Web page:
Communicating through quantum mind-field was the only way to connect with a comatose patient. Fortunately, I was clairaudient. I waited for her nonverbal response, which came after a painfully long silence. “I am tired. I do not want to live anymore.” Remorse punctuated her words.
“I understand that life can be very hard, particularly when one’s health is failing. But if moving on is what you really want, why are you in this comatose state?”
She didn’t respond and I struggled with how to address the next issue. The family was under a great financial strain, and sustaining her hospital expenses was becoming increasingly difficult for them. The doctors had given up hope, the family had run out of money, no one was ready to take the hard call about how long they should keep her on life support, and yet, everyone hoped that the uncertainty would resolve itself. As I pondered over these complex issues, she seemed to read my mind.
“I am only waiting for my younger son to return from America. I want to meet him one last time before I go.”
Until that moment, I was unaware that her younger son was not present there. Acknowledging her dying wish, I asked if I could help in any other way. “Yes,” she said, “there are many things in my heart that need to be said. I have hurt my daughters-in-law deeply, and I want to seek their forgiveness. Can you call in the elder one, please?” Surprisingly, she addressed her by name. Perhaps she sensed my need for proof that our communication was not just the product of my overly fertile imagination. If this name was correct, something incredible was occurring in that ICU.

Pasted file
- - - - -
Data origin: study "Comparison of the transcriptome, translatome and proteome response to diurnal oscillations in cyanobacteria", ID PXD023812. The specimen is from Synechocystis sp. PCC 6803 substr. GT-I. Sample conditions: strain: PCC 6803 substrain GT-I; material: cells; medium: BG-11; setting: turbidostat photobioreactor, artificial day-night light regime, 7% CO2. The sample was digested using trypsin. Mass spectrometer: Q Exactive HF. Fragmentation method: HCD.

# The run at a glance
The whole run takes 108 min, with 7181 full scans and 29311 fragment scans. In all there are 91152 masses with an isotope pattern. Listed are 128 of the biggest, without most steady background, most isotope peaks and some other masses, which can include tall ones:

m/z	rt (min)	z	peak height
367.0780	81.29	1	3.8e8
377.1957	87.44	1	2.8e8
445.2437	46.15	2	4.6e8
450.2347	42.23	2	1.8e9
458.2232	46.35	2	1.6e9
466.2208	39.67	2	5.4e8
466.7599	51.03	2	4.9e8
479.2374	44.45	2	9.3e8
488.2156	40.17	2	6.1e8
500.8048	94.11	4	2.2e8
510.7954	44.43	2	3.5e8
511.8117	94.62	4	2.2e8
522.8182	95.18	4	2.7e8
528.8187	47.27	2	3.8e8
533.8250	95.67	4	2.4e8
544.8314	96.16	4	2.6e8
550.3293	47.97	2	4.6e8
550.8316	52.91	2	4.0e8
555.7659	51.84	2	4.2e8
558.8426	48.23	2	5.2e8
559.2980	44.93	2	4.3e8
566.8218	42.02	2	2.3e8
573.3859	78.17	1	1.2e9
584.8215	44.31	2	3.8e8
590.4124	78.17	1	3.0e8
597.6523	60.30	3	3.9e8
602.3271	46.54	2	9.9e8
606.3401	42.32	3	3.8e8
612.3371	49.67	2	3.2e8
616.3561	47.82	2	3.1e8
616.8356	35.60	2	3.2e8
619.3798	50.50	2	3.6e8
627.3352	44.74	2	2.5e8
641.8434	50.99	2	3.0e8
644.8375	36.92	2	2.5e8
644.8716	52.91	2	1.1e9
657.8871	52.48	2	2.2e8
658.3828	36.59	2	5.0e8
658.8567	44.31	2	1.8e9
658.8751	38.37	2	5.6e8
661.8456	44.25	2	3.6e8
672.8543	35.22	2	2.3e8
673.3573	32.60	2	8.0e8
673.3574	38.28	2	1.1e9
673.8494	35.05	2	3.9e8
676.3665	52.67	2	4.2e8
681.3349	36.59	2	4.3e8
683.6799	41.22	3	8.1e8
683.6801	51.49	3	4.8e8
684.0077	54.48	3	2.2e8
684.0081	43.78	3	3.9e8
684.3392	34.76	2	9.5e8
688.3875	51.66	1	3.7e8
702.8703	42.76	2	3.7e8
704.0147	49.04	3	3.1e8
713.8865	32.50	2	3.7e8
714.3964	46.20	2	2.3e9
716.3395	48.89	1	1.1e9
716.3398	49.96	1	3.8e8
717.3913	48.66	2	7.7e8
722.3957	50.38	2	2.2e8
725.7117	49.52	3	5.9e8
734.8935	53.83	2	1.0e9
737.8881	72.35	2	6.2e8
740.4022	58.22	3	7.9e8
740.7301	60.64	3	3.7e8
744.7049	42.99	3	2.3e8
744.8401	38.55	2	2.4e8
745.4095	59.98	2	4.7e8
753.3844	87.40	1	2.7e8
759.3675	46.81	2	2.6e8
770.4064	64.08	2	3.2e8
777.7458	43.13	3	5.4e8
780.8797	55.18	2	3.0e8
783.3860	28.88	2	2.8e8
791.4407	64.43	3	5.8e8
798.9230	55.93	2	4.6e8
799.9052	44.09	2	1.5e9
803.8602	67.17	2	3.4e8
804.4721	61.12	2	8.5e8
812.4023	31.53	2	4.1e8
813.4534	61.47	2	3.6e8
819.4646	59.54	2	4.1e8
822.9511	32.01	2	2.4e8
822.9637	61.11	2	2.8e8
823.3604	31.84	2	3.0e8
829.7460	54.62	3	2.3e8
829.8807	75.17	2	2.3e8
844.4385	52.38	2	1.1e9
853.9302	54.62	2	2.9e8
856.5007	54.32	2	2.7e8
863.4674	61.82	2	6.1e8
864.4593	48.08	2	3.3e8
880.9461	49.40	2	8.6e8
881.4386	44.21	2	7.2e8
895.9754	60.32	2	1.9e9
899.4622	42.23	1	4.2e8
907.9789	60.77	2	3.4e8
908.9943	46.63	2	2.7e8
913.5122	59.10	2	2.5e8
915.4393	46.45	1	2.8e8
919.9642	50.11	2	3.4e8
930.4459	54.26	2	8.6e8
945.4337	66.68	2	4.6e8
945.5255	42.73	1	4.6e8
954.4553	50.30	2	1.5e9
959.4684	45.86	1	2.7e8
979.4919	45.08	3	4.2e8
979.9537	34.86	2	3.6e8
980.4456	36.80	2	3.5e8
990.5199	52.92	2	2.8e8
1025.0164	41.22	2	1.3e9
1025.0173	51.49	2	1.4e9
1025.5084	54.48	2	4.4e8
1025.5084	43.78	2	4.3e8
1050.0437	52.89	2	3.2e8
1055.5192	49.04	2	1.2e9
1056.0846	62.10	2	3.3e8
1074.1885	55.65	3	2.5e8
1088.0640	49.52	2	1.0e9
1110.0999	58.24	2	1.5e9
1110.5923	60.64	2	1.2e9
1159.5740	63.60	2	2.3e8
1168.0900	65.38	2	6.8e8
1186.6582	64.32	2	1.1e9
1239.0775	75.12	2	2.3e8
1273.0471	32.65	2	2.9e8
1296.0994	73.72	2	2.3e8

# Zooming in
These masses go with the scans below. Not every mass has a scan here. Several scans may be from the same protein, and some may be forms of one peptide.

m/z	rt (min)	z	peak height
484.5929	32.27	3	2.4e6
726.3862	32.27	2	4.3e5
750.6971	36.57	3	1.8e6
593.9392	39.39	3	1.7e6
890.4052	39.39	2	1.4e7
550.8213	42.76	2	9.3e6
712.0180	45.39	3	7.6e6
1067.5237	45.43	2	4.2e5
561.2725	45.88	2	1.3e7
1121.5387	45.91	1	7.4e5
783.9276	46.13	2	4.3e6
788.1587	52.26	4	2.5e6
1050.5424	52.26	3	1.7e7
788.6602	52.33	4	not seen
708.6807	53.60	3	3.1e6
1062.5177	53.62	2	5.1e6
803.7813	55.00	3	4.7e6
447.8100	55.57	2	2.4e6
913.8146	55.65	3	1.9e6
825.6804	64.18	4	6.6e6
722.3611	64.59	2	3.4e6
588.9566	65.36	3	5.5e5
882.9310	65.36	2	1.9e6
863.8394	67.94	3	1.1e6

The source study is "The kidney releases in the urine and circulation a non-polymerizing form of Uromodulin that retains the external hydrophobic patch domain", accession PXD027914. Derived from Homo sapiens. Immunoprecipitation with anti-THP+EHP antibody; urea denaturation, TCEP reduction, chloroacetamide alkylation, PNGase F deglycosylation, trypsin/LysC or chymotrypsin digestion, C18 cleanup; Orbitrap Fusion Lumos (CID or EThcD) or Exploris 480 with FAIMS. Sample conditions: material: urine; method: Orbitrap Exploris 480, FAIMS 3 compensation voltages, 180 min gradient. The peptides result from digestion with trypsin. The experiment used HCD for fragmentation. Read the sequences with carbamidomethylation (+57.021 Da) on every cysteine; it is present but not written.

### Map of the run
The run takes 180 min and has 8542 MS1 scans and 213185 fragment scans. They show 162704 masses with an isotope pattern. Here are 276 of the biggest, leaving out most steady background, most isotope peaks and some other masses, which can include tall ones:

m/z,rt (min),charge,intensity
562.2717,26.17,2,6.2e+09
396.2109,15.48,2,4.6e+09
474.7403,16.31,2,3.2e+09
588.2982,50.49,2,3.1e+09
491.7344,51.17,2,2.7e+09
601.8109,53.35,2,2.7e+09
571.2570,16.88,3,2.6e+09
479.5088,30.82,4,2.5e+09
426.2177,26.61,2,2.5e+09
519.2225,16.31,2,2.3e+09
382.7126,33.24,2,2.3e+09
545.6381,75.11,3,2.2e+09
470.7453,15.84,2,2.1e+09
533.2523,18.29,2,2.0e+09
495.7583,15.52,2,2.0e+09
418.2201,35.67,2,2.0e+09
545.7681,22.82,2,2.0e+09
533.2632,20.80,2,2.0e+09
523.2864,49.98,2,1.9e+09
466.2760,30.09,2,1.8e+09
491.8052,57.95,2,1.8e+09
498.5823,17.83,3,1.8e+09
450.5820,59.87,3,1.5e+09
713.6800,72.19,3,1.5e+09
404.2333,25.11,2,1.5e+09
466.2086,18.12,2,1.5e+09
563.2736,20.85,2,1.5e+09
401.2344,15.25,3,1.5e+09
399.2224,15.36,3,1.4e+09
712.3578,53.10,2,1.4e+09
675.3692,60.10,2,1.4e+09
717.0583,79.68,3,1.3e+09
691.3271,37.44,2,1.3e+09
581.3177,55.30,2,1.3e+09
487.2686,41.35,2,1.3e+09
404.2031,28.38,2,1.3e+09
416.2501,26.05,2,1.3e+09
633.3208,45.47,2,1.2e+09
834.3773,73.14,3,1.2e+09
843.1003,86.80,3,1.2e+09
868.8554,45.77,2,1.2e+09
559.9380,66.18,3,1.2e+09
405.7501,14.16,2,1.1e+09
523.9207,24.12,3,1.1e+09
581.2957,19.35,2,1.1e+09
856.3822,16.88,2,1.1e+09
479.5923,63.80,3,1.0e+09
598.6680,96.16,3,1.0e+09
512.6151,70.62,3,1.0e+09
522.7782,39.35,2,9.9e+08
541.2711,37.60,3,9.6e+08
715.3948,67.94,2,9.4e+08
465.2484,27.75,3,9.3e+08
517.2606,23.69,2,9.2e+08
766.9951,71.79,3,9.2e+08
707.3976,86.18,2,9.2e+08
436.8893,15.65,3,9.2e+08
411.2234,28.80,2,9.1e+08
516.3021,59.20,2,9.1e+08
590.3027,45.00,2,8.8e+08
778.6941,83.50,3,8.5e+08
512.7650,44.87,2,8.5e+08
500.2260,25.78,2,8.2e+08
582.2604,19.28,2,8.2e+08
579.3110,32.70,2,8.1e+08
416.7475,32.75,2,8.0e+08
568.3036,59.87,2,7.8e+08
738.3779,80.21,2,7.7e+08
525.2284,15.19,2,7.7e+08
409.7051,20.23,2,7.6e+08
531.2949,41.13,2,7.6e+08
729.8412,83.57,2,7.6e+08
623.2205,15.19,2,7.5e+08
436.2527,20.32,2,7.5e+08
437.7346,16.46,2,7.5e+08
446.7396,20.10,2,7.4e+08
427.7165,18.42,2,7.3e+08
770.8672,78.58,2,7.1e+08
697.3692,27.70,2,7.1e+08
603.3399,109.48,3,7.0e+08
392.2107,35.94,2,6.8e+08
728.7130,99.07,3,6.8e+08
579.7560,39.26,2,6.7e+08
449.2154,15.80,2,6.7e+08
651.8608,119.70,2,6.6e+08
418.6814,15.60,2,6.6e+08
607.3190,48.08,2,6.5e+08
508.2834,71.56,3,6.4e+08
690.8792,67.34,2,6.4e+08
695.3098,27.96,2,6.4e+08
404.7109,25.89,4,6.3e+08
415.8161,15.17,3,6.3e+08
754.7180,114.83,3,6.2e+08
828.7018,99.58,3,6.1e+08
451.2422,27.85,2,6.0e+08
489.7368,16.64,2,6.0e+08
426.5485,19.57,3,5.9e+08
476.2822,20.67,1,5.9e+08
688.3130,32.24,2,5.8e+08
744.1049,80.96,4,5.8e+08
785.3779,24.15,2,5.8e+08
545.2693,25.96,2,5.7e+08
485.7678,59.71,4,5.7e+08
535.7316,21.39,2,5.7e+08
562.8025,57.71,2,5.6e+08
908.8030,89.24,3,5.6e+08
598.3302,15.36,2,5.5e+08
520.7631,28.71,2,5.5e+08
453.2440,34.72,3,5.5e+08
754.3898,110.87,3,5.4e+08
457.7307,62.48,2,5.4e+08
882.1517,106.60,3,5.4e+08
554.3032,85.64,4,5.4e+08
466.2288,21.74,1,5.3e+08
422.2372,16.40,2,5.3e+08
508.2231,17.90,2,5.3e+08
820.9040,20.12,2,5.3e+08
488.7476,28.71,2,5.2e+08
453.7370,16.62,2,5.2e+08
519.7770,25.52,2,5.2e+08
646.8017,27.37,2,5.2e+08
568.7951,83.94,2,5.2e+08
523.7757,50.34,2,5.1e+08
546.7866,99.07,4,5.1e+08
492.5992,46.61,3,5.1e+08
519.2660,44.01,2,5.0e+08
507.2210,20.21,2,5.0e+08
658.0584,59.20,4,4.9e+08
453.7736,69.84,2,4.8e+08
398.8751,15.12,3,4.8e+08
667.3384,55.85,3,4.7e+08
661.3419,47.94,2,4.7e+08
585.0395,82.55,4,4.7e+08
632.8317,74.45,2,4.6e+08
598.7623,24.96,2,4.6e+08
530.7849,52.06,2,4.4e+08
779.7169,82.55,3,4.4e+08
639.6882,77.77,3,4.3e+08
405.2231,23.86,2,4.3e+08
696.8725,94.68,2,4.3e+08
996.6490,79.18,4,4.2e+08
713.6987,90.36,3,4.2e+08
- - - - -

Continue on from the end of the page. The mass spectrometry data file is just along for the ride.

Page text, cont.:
I stepped outside and asked for the named daughter-in-law to come in. She was taken by surprise. As she stood beside me, the comatose woman began recounting specific incidents that had transpired in their lives, asking with great humility to be pardoned. The daughter-in-law looked at me baffled, listening intently to the translation of the sleeping woman’s mental words, and somewhere along that narrative, she broke down crying. As I communicated the thoughts and words of both those women, misunderstandings were resolved and words of comfort were spoken. Forgiveness and respect replaced the grievances that had earlier defined their relationship.